Nitrogen makes up about 78 percent of the air on Earth and is normally harmless; oxygen, which makes up about 21 percent, is essential to human life. But when nitrogen is pumped into an enclosure, or a mask, it can quickly push out the oxygen and lead to rapid unconsciousness and death.
Alabama’s first attempt at the method comes after several botched or difficult executions in which executioners struggled to find veins on the men they were trying to put to death.
In 2022, executioners tried for hours to access the veins of Joe Nathan James, ultimately slicing into one of his arms in what is known as a “cutdown” in order to administer the fatal drugs, according to a private autopsy. Since 2018, three death row prisoners in the state, including Mr. Smith, have survived execution attempts because of difficulty inserting intravenous lines.
Four days after failing to execute Mr. Smith in 2022, the state’s governor, Kay Ivey, a Republican, halted all executions in the state and asked the prison system, the Alabama Department of Corrections, to review its procedures. The state resumed executing people in 2023, killing two men by lethal injection.
If the execution goes ahead Thursday evening, the plan is for Mr. Smith to be accompanied in the execution chamber by the Rev. Jeff Hood, a spiritual adviser who has spoken with him frequently over the last two months. Mr. Hood said early on Thursday that he had met with Mr. Smith the day before and that he had frequently been throwing up in a trash can at the prison.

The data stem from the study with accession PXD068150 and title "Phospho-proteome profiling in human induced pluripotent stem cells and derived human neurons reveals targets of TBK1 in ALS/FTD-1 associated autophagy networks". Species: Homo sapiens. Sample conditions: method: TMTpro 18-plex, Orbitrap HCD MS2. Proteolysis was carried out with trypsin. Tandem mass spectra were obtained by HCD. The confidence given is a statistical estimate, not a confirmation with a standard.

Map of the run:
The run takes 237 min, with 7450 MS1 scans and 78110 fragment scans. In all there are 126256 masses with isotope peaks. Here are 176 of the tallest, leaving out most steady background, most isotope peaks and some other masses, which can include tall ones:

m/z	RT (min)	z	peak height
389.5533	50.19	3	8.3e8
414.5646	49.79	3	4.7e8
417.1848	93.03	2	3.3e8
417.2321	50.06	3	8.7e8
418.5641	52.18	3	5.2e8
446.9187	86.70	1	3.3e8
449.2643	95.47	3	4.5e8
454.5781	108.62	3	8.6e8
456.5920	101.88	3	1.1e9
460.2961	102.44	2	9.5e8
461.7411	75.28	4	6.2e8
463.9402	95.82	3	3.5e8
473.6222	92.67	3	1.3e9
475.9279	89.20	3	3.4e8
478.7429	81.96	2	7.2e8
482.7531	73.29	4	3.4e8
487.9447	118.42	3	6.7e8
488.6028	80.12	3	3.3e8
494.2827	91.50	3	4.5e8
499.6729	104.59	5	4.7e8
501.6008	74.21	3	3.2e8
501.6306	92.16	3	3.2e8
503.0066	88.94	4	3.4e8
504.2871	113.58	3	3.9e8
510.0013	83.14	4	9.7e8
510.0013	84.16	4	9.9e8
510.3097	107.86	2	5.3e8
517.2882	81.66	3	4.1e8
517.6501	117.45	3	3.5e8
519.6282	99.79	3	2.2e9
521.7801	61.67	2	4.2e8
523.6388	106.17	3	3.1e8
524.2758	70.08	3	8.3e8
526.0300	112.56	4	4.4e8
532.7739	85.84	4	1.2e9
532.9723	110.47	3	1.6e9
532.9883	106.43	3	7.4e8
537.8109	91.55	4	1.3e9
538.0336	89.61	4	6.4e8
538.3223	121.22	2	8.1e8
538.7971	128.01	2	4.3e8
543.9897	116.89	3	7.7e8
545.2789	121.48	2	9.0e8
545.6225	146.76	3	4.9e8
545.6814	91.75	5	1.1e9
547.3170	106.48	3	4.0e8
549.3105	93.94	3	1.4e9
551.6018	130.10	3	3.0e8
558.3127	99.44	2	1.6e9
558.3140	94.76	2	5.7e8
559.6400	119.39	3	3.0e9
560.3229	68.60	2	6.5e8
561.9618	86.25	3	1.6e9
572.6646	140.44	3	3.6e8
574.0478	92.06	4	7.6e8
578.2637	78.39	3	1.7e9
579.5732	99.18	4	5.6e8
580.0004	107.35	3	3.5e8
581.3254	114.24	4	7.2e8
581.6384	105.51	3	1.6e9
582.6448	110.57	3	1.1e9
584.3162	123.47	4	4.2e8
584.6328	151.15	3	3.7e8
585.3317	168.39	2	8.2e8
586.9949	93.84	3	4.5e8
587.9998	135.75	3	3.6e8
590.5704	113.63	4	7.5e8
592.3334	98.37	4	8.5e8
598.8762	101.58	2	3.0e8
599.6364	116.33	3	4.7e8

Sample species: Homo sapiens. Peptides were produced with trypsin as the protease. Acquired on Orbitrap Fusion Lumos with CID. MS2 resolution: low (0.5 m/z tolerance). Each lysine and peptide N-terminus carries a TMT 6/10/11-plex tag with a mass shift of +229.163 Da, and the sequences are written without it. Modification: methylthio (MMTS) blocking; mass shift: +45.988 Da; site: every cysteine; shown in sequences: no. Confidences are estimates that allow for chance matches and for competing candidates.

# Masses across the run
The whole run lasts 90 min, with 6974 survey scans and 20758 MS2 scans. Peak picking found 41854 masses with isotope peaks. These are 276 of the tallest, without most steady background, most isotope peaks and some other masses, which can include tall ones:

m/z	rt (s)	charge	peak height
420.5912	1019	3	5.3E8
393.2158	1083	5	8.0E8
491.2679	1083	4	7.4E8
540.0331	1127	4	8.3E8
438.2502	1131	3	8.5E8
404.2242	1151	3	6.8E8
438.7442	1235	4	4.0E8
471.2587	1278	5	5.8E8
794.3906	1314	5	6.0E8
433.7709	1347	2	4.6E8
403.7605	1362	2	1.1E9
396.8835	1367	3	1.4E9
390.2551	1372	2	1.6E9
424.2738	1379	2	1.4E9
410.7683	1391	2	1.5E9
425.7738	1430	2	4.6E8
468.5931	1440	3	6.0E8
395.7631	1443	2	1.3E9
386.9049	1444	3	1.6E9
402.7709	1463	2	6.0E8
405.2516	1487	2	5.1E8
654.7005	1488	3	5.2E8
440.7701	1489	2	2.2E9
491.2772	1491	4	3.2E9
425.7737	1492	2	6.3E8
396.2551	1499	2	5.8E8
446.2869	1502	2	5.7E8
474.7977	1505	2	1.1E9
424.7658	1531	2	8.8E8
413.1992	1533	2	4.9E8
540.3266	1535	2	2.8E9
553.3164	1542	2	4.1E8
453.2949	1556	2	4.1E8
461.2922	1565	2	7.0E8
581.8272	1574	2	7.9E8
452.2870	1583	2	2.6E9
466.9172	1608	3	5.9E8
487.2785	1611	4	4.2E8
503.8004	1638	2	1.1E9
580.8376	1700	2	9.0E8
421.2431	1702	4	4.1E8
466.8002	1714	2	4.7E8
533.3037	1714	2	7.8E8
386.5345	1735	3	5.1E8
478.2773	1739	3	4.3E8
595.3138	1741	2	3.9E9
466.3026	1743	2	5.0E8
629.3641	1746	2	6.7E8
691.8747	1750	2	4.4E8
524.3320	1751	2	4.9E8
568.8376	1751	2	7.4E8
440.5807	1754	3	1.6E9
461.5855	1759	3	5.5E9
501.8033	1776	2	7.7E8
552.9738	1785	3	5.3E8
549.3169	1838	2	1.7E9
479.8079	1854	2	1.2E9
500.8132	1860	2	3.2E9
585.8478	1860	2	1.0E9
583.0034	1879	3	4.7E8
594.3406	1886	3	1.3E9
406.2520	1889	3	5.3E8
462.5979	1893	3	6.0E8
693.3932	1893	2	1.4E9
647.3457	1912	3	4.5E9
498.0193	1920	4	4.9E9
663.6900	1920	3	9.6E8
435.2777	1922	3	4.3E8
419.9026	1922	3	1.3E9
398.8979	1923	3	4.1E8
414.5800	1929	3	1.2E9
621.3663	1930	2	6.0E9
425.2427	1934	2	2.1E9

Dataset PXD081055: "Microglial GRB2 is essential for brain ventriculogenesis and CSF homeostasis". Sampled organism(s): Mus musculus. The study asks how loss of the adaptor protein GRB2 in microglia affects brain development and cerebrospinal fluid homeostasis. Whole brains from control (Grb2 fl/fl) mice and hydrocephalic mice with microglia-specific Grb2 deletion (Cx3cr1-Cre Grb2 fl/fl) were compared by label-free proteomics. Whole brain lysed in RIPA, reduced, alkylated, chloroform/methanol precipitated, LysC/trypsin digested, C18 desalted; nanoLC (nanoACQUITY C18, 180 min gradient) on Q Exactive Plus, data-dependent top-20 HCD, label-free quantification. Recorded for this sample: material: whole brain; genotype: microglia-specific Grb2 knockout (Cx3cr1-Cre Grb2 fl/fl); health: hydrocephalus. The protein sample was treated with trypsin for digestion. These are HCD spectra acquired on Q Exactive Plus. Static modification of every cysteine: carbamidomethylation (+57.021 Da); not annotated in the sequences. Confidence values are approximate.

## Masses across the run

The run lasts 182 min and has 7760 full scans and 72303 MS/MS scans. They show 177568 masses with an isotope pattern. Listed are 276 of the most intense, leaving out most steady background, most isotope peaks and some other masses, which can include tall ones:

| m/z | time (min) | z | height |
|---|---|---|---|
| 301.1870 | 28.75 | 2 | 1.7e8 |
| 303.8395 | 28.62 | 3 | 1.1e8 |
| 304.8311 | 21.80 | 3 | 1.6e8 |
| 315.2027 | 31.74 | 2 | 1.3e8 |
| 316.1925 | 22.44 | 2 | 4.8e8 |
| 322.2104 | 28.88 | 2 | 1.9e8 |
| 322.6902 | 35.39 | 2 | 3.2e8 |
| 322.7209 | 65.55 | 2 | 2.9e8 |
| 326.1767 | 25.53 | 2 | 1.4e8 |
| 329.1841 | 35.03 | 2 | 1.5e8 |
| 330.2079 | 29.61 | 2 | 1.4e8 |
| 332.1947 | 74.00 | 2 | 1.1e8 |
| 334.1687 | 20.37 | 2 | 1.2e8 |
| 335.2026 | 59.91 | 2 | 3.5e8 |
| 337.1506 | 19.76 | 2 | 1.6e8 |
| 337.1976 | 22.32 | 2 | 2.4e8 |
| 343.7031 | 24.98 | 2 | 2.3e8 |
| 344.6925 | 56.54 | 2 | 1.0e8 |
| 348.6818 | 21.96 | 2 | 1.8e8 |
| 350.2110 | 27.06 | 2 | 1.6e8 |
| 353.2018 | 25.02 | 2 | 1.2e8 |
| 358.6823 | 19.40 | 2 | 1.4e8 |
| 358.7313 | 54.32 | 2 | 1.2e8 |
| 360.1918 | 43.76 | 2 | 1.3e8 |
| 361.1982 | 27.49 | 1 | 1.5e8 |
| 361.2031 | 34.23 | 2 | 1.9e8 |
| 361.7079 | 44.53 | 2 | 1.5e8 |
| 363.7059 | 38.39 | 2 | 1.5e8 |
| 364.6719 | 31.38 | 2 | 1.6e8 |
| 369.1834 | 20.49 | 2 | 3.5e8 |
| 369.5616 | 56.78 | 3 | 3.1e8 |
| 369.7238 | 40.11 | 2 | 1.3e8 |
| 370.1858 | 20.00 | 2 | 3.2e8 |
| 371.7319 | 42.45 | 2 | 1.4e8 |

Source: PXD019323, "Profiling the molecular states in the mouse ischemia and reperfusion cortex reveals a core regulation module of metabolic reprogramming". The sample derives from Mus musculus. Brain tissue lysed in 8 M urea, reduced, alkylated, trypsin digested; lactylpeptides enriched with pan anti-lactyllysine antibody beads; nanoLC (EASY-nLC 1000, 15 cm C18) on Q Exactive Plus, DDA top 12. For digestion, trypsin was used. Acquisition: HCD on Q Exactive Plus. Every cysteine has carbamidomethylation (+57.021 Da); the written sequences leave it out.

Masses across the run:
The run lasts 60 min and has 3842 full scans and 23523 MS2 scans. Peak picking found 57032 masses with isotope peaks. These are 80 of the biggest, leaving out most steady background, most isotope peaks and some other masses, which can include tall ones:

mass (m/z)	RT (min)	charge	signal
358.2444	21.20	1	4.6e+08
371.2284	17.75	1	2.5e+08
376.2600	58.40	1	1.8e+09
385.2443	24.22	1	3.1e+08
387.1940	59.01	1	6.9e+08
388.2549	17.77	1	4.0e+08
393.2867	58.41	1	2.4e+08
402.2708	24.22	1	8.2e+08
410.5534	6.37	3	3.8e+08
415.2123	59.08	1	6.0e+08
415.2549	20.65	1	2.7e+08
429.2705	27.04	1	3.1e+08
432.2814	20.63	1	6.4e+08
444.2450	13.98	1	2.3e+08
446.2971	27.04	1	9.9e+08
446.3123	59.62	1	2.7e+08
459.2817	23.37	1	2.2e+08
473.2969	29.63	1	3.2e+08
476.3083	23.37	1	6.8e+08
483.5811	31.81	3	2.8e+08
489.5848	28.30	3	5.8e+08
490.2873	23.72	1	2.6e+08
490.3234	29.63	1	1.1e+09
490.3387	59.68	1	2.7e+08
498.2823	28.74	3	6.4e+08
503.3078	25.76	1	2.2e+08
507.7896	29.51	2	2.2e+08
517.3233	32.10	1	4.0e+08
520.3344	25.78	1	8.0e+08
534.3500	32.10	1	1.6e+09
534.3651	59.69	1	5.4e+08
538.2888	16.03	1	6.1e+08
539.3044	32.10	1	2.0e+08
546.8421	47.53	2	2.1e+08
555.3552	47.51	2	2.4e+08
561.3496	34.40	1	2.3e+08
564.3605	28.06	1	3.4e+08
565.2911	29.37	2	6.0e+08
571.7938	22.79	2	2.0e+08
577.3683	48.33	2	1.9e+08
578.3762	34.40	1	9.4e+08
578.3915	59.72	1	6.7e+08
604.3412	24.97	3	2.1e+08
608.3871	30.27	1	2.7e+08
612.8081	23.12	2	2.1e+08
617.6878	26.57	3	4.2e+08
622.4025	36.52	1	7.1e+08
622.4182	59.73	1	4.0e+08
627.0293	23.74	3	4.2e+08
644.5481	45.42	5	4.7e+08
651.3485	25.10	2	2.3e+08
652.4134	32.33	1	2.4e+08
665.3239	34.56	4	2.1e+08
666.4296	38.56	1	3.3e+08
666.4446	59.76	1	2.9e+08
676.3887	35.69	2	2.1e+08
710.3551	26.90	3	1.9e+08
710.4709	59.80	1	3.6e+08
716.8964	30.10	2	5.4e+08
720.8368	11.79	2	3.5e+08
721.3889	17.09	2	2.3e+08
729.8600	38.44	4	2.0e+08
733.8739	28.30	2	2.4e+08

Mr. Hood said that both he and Mr. Smith view the execution as increasingly likely to take place and are growing more afraid that there could be problems.
“We feel like we’re walking into some sick, twisted house of horrors,” said Mr. Hood, who met with prison officials on Wednesday in the execution chamber to discuss the protocols. “It feels like the more that this goes along, the less we know.”
“Kenny is terrified,” he added. “He’s terrified that this thing is going to completely torture him.”
Among the other witnesses to the execution will be Mr. Smith’s family members and lawyers, prison officials and five Alabama-based reporters. Some family members of the woman who was killed in the 1988 stabbing, Elizabeth Sennett, have also indicated that they plan to attend.
Ms. Sennett was stabbed 10 times in the attack by Mr. Smith and another man, according to court documents. Her husband, Charles Sennett Sr., had recruited a man to handle her killing, who in turn recruited Mr. Smith and a third man. Mr. Sennett arranged the murder in part to collect on an insurance policy that he had taken out on his wife, according to court records. He had promised the men $1,000 each for the killing.
Mr. Sennett later killed himself; one of the other men involved in the murder was executed by lethal injection in 2010, and the third was sentenced to life in prison and died in 2020.
Abbie VanSickle contributed reporting.